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Dissertation/Thesis Abstract

Management options for producers who traditionally plant barley for grain or forage
by Boss, Darrin Lewis, Ph.D., Montana State University, 2007, 139; 3283911
Abstract (Summary)

The objective of the experiment was to evaluate barley management options by varying seed band width, seeding rates, and harvest endpoint under dryland production conditions in Northern Montana. The experimental design was a randomized complete block with a factorial arrangement and was conducted for three years. Treatments consisted of two cultivars ('Harrington' and 'Haybet'), two band widths (125 mm and 193 mm), and three seeding rates (140, 184 and 226 seeds m-2). Year effects were significant. All established plant populations were lower than planned. Band width was confounded with seeding rate. Established plant populations increased from the narrow to the wide band width, any effect attributed to band width appears to be more what would be expected for increasing the seeding rate. Malt quality was never achieved and no treatment combination aided in moving the quality towards an acceptable malt grade of barley. Feed barley production was greatest in 2001 for the lowest seeding rate where as in 2002 and 2003 no difference existed between seeding rates. No beneficial water use patterns were established for any management endpoint or management option. Whole plant DM forage yield favored the highest seeding rate increasing 368 kg over the lowest seeding rate for the early harvest (soft dough) and when the crop matured 7 d longer, DM yield increased by 408 kg over both the lower rates. Nitrate-N was reduced 16 and 19% in the highest seeding rate for the early and late harvest, respectively. Reductions in Nitrate-N exhibited a linear and quadratic response for the early and a linear response for late harvest. With no quadratic affect observed for DM yield and substantially lower established plantsm-2 than predicted, additional research of seeding rate and band width interactions may be warranted to optimize both forage and grain production. Optimal management strategies for grain production and forage production were different, especially for seeding rate. A producer should decide on how the crop is to be utilized prior to planting of the crop.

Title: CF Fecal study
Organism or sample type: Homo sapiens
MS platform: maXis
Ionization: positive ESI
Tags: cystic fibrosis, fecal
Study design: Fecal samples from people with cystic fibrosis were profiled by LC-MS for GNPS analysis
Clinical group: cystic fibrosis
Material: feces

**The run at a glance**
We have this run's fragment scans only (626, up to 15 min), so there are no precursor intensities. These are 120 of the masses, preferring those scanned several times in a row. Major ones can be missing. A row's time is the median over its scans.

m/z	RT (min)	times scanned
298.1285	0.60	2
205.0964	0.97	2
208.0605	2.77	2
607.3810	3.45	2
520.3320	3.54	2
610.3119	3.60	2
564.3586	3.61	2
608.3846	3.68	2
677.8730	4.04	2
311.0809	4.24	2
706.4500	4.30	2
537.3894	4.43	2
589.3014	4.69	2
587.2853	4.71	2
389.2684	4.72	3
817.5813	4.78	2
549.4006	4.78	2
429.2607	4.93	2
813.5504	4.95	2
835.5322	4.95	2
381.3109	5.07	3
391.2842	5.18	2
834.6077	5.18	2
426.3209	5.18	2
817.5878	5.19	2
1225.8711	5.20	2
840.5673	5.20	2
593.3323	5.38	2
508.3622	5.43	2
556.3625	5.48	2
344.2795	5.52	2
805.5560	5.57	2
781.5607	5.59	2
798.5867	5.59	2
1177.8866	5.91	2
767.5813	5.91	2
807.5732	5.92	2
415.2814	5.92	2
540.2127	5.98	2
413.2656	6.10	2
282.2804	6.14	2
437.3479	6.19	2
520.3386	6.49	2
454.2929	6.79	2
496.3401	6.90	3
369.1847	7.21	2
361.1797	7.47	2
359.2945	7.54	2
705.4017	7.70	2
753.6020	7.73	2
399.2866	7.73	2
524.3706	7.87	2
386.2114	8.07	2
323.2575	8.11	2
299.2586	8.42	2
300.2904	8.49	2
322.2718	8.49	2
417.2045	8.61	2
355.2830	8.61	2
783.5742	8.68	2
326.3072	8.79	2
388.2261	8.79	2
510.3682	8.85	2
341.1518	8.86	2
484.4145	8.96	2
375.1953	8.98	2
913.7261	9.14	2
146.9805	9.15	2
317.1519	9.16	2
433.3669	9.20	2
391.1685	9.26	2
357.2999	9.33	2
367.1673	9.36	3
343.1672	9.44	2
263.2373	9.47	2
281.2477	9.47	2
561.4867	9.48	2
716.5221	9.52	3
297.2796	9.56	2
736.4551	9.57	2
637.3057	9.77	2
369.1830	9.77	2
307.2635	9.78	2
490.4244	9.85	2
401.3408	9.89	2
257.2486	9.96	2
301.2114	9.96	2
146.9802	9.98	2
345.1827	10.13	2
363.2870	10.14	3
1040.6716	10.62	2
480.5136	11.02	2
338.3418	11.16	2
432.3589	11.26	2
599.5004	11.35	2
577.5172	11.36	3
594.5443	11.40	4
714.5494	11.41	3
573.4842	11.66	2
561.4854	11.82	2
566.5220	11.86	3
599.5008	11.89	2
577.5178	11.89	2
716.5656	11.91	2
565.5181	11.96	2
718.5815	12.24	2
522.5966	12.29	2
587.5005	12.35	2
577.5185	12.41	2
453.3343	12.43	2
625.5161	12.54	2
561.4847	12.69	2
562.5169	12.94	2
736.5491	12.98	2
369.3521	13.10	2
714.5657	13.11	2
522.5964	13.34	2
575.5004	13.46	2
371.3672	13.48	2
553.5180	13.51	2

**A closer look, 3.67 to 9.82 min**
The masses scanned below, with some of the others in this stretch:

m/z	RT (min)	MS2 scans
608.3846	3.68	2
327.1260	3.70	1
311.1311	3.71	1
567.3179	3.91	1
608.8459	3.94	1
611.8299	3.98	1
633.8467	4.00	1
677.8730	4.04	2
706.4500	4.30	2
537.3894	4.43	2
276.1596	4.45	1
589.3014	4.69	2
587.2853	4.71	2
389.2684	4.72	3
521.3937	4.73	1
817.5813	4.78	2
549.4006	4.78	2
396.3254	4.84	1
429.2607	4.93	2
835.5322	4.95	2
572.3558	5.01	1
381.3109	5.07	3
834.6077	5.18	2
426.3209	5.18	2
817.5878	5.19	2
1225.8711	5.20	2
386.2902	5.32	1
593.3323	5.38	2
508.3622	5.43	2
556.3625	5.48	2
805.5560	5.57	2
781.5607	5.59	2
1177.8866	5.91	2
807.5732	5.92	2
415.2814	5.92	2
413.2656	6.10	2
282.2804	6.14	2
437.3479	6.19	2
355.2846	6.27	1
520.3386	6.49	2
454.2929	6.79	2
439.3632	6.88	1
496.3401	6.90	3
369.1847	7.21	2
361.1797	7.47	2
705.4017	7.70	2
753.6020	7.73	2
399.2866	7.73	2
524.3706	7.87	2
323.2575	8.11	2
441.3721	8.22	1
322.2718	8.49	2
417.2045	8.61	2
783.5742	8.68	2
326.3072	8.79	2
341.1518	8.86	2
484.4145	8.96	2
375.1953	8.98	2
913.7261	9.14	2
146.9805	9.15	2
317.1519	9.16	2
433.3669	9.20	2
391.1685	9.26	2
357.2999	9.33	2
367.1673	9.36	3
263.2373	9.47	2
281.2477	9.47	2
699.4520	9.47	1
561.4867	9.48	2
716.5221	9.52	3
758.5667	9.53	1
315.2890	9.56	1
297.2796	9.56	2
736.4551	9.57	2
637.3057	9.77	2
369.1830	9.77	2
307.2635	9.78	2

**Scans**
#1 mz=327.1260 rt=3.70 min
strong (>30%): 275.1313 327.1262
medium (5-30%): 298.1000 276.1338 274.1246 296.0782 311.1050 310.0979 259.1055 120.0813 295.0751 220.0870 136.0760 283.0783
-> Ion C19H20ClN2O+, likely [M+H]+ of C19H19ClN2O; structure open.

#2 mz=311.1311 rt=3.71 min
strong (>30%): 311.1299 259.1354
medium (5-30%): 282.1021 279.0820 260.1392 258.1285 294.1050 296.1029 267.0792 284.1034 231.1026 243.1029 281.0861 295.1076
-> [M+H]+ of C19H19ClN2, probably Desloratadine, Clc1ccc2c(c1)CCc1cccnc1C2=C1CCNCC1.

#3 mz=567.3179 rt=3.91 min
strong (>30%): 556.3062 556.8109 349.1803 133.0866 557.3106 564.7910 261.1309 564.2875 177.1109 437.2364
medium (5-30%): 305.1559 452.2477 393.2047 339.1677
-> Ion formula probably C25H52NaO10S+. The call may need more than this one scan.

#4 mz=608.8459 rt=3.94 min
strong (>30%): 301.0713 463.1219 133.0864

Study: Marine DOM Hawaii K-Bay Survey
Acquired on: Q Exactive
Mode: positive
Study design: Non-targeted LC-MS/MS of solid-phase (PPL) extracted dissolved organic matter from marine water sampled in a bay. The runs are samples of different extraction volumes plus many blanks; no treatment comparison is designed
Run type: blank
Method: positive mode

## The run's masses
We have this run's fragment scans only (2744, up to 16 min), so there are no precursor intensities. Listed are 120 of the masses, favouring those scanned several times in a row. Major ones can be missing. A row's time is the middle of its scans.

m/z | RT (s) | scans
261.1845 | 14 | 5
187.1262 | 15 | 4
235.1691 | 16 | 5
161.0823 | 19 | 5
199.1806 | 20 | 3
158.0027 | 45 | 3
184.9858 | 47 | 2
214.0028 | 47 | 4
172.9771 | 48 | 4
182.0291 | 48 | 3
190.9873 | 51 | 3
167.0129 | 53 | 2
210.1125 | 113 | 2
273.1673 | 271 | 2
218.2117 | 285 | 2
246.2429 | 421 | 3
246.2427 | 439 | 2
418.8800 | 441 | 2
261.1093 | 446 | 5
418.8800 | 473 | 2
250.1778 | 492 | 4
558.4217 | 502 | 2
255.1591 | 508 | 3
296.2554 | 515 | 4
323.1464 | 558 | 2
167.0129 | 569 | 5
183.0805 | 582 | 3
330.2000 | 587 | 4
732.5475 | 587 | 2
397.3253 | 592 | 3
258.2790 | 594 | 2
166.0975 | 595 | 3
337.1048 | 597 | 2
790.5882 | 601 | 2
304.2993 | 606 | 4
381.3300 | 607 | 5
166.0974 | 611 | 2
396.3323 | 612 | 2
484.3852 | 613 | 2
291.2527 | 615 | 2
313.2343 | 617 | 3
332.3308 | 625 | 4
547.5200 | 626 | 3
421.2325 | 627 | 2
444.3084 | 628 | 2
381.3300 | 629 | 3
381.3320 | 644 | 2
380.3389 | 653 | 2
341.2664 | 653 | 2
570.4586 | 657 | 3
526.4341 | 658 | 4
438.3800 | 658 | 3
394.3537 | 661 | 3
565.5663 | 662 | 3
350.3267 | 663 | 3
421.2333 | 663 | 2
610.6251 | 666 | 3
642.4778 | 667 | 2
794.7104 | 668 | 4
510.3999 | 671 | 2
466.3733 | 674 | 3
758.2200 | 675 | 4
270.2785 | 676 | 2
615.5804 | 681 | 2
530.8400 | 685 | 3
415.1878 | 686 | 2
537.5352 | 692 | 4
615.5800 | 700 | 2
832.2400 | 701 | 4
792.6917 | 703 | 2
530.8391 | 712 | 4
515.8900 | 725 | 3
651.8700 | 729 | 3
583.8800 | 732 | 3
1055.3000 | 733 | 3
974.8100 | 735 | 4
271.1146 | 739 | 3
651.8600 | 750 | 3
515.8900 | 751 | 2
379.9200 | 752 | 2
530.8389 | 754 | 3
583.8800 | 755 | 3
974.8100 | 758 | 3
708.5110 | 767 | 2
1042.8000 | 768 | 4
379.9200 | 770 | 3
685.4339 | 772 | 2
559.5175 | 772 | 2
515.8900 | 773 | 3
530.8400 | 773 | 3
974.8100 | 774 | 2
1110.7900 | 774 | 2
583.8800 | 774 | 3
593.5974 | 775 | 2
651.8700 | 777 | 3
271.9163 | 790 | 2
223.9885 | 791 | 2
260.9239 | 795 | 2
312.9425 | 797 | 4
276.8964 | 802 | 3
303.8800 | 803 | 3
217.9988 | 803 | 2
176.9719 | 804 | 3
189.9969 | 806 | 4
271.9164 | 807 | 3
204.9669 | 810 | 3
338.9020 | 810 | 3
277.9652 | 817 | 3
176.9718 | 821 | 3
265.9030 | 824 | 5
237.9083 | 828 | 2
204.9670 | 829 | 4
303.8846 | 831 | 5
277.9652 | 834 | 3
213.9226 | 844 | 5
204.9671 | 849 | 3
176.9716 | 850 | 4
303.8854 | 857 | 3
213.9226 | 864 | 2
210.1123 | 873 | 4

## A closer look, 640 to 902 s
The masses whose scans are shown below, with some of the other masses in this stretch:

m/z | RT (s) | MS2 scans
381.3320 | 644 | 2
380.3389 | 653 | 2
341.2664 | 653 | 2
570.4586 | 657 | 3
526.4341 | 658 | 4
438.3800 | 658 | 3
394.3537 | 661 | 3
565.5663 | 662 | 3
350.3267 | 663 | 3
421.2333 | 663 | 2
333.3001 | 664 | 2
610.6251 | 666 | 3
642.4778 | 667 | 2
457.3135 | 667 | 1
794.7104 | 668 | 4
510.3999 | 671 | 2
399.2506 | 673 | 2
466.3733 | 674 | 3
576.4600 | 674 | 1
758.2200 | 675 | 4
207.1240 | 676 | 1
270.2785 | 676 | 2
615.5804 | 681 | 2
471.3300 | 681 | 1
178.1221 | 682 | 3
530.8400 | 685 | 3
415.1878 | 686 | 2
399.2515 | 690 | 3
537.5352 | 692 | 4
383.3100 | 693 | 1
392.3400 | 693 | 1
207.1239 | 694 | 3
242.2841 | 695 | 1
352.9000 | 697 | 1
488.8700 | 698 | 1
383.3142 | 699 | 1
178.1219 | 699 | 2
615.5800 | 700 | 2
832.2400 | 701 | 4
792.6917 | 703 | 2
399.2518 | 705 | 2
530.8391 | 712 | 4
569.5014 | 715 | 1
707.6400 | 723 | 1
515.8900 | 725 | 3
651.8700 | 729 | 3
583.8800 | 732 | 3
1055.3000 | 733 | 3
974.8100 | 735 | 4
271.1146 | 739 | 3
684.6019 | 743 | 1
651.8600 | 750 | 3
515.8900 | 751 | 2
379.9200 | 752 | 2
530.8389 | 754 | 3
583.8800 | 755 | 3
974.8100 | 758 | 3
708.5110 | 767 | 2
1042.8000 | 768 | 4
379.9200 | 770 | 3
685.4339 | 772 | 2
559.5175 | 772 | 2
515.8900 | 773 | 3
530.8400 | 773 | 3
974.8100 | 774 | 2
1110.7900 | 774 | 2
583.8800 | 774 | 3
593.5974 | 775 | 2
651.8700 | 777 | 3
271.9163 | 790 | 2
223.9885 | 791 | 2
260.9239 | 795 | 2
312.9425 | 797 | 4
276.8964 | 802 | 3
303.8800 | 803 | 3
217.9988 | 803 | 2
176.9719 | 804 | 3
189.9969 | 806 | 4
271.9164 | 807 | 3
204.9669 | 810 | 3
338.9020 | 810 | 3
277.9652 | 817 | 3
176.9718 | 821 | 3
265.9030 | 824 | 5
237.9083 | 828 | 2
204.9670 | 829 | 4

Indexing (document details)
Advisor: Bruckner, Philip L.
Commitee: Carlson, Gregg R., Cash, Dennis S., Martin, John M., Massey, Laura, Stougaard, Robert N.
School: Montana State University
Department: Plant Sciences
School Location: United States -- Montana
Source: DAI-B 68/10, Dissertation Abstracts International
Subjects: Agronomy, Livestock
Keywords: Barley, Forage, Grain, Management options, Montana
Publication Number: 3283911
ISBN: 978-0-549-27395-0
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